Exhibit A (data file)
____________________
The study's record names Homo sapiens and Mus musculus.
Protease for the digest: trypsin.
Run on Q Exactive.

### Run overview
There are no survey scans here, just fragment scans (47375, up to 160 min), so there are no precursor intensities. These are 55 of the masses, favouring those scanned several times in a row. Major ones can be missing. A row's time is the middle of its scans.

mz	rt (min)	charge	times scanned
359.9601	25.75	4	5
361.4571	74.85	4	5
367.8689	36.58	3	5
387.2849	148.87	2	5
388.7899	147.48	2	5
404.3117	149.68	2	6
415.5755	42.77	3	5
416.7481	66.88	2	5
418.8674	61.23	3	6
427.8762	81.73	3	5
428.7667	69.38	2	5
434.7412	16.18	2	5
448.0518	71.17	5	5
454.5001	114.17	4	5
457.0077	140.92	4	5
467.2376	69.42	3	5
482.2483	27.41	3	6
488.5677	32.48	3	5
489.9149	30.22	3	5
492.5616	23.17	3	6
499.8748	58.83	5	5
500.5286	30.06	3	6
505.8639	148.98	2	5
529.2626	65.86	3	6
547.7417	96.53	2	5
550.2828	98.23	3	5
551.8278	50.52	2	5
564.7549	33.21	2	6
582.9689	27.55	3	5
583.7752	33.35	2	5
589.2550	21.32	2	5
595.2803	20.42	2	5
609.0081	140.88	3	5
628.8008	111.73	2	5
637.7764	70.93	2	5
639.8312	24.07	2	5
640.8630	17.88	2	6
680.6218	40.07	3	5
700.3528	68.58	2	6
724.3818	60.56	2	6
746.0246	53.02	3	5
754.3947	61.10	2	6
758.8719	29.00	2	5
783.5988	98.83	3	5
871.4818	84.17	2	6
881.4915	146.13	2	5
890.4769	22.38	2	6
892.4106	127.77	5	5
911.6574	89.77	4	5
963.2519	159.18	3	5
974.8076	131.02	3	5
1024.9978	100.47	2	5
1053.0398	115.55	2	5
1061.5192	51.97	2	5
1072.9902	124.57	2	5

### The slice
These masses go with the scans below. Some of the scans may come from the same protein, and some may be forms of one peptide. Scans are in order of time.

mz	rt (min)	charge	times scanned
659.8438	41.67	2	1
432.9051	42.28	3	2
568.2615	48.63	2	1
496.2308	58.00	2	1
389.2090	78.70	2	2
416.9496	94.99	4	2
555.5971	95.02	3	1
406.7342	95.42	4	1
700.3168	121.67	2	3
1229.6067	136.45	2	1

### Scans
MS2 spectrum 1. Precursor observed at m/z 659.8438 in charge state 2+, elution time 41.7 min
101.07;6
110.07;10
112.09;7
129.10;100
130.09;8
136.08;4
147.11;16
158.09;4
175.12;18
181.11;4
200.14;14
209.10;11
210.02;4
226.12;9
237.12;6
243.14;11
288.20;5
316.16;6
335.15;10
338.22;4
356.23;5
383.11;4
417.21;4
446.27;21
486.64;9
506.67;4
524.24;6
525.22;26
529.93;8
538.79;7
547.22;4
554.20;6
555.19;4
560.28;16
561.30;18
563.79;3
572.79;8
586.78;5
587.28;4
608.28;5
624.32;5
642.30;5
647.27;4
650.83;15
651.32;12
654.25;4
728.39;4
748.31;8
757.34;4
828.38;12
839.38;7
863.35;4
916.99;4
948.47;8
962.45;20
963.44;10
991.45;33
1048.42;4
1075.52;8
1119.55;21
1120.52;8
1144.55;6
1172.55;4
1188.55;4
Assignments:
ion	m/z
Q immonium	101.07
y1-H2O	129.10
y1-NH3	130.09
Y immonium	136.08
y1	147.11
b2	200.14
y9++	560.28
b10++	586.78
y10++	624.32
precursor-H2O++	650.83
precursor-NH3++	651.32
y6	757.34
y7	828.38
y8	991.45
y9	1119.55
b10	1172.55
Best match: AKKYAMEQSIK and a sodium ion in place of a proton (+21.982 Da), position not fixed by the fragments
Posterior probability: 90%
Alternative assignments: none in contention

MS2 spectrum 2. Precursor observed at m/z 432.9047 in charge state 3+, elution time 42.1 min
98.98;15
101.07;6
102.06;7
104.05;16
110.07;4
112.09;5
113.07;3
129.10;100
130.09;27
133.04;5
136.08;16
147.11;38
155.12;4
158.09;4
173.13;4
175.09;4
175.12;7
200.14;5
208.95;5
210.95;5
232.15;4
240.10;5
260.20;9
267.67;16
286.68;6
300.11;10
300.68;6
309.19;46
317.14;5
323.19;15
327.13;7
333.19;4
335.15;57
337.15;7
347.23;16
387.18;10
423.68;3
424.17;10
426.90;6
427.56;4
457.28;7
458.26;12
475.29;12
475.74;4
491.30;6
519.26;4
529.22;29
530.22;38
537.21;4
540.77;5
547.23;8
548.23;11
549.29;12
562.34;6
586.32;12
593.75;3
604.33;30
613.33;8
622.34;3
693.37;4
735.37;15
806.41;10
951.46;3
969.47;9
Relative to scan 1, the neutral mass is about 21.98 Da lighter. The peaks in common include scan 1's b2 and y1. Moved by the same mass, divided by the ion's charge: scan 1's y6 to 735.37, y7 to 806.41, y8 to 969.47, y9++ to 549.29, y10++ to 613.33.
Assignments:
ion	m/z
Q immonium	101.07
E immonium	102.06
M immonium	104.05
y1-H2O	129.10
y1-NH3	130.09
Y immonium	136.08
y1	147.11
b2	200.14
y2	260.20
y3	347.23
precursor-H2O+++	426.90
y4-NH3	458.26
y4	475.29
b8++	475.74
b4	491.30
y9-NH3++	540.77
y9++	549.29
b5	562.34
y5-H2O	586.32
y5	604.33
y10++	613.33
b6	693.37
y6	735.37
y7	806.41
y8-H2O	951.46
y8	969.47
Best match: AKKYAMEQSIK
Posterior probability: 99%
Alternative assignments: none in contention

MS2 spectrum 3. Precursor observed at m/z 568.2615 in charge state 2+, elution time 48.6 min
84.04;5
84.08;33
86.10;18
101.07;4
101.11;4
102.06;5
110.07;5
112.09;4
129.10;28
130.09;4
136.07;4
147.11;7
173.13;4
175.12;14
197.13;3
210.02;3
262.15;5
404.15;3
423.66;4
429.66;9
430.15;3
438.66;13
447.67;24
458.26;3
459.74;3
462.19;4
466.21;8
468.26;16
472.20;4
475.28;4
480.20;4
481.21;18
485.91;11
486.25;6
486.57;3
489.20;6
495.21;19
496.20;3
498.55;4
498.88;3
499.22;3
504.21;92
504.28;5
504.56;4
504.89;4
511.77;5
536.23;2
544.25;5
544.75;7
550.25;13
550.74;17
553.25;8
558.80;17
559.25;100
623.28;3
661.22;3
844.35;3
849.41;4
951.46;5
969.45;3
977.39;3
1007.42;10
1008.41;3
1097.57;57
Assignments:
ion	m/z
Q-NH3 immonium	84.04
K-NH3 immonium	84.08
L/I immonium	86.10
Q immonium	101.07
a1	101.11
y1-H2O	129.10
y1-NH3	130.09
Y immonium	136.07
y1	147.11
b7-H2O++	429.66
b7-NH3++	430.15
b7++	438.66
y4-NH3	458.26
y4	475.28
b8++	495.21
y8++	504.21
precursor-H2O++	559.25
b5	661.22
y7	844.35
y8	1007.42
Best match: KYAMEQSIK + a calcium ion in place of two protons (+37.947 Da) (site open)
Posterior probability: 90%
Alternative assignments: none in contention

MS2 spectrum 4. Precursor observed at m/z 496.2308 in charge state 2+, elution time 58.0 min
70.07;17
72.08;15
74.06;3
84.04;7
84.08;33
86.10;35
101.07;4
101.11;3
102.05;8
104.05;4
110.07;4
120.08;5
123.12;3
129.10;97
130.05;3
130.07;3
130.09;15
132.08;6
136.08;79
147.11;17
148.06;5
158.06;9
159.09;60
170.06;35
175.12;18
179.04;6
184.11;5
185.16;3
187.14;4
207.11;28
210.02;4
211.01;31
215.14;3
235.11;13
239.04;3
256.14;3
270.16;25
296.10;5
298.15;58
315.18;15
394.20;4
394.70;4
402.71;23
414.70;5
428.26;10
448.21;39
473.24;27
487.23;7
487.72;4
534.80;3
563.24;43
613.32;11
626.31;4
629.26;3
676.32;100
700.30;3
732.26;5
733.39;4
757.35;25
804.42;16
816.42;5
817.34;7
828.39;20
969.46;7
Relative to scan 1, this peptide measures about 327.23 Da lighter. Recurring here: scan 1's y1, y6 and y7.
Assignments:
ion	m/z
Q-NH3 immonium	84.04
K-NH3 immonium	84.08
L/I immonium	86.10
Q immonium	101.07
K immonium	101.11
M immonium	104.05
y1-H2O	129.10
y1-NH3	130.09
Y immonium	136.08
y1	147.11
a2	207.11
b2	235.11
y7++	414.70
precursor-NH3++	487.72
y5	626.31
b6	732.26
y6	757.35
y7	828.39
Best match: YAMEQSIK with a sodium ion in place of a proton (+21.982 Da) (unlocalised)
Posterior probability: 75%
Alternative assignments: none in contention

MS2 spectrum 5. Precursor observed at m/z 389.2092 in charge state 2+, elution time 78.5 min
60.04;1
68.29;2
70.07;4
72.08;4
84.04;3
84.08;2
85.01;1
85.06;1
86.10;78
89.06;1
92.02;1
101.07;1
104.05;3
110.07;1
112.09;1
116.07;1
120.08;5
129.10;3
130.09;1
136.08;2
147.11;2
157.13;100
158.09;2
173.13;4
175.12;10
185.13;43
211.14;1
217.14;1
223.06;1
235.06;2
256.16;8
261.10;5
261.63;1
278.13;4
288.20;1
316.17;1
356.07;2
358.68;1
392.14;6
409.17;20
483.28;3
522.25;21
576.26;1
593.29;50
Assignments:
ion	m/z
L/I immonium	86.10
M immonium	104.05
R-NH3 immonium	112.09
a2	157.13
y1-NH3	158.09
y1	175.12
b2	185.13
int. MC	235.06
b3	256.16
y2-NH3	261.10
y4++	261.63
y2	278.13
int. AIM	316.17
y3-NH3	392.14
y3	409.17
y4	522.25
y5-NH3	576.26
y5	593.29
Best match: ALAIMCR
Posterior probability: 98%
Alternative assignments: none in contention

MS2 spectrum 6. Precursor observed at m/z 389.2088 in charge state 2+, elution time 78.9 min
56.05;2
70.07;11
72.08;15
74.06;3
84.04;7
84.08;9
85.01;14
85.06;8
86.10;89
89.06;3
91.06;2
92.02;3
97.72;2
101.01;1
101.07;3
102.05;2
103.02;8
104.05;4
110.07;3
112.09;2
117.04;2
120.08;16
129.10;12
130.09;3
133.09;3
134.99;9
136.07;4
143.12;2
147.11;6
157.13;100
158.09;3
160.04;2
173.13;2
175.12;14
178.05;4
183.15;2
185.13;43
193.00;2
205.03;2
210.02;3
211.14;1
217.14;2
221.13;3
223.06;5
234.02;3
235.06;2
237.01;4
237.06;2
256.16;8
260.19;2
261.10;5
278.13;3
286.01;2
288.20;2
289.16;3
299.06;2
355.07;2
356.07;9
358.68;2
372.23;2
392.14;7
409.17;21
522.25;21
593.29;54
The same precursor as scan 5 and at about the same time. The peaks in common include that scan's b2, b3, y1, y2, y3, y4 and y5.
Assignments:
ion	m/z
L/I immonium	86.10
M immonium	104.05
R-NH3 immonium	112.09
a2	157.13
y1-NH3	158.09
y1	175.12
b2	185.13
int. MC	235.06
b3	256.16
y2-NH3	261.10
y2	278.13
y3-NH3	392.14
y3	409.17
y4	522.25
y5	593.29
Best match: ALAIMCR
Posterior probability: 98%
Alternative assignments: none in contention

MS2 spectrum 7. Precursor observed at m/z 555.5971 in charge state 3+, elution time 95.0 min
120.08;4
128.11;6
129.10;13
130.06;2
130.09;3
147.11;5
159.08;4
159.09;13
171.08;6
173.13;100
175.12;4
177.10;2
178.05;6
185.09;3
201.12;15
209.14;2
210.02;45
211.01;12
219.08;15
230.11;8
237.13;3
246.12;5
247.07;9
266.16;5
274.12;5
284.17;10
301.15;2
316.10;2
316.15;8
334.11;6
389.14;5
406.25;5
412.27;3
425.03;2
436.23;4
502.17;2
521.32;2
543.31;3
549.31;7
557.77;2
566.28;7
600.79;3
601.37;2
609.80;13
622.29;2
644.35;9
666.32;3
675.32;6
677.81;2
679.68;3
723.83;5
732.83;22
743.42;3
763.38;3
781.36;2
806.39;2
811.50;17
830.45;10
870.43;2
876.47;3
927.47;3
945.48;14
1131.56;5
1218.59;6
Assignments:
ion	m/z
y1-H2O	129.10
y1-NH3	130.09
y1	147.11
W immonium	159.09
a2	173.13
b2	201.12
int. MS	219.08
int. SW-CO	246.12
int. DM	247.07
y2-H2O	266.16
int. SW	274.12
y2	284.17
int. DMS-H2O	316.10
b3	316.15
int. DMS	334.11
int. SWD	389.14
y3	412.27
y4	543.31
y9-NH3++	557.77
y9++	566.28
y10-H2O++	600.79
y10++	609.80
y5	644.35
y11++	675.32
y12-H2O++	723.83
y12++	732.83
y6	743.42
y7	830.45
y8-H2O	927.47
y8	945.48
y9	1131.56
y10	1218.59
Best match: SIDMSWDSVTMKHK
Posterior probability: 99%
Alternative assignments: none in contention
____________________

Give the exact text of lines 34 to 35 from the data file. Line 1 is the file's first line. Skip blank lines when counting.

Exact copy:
564.7549	33.21	2	6
582.9689	27.55	3	5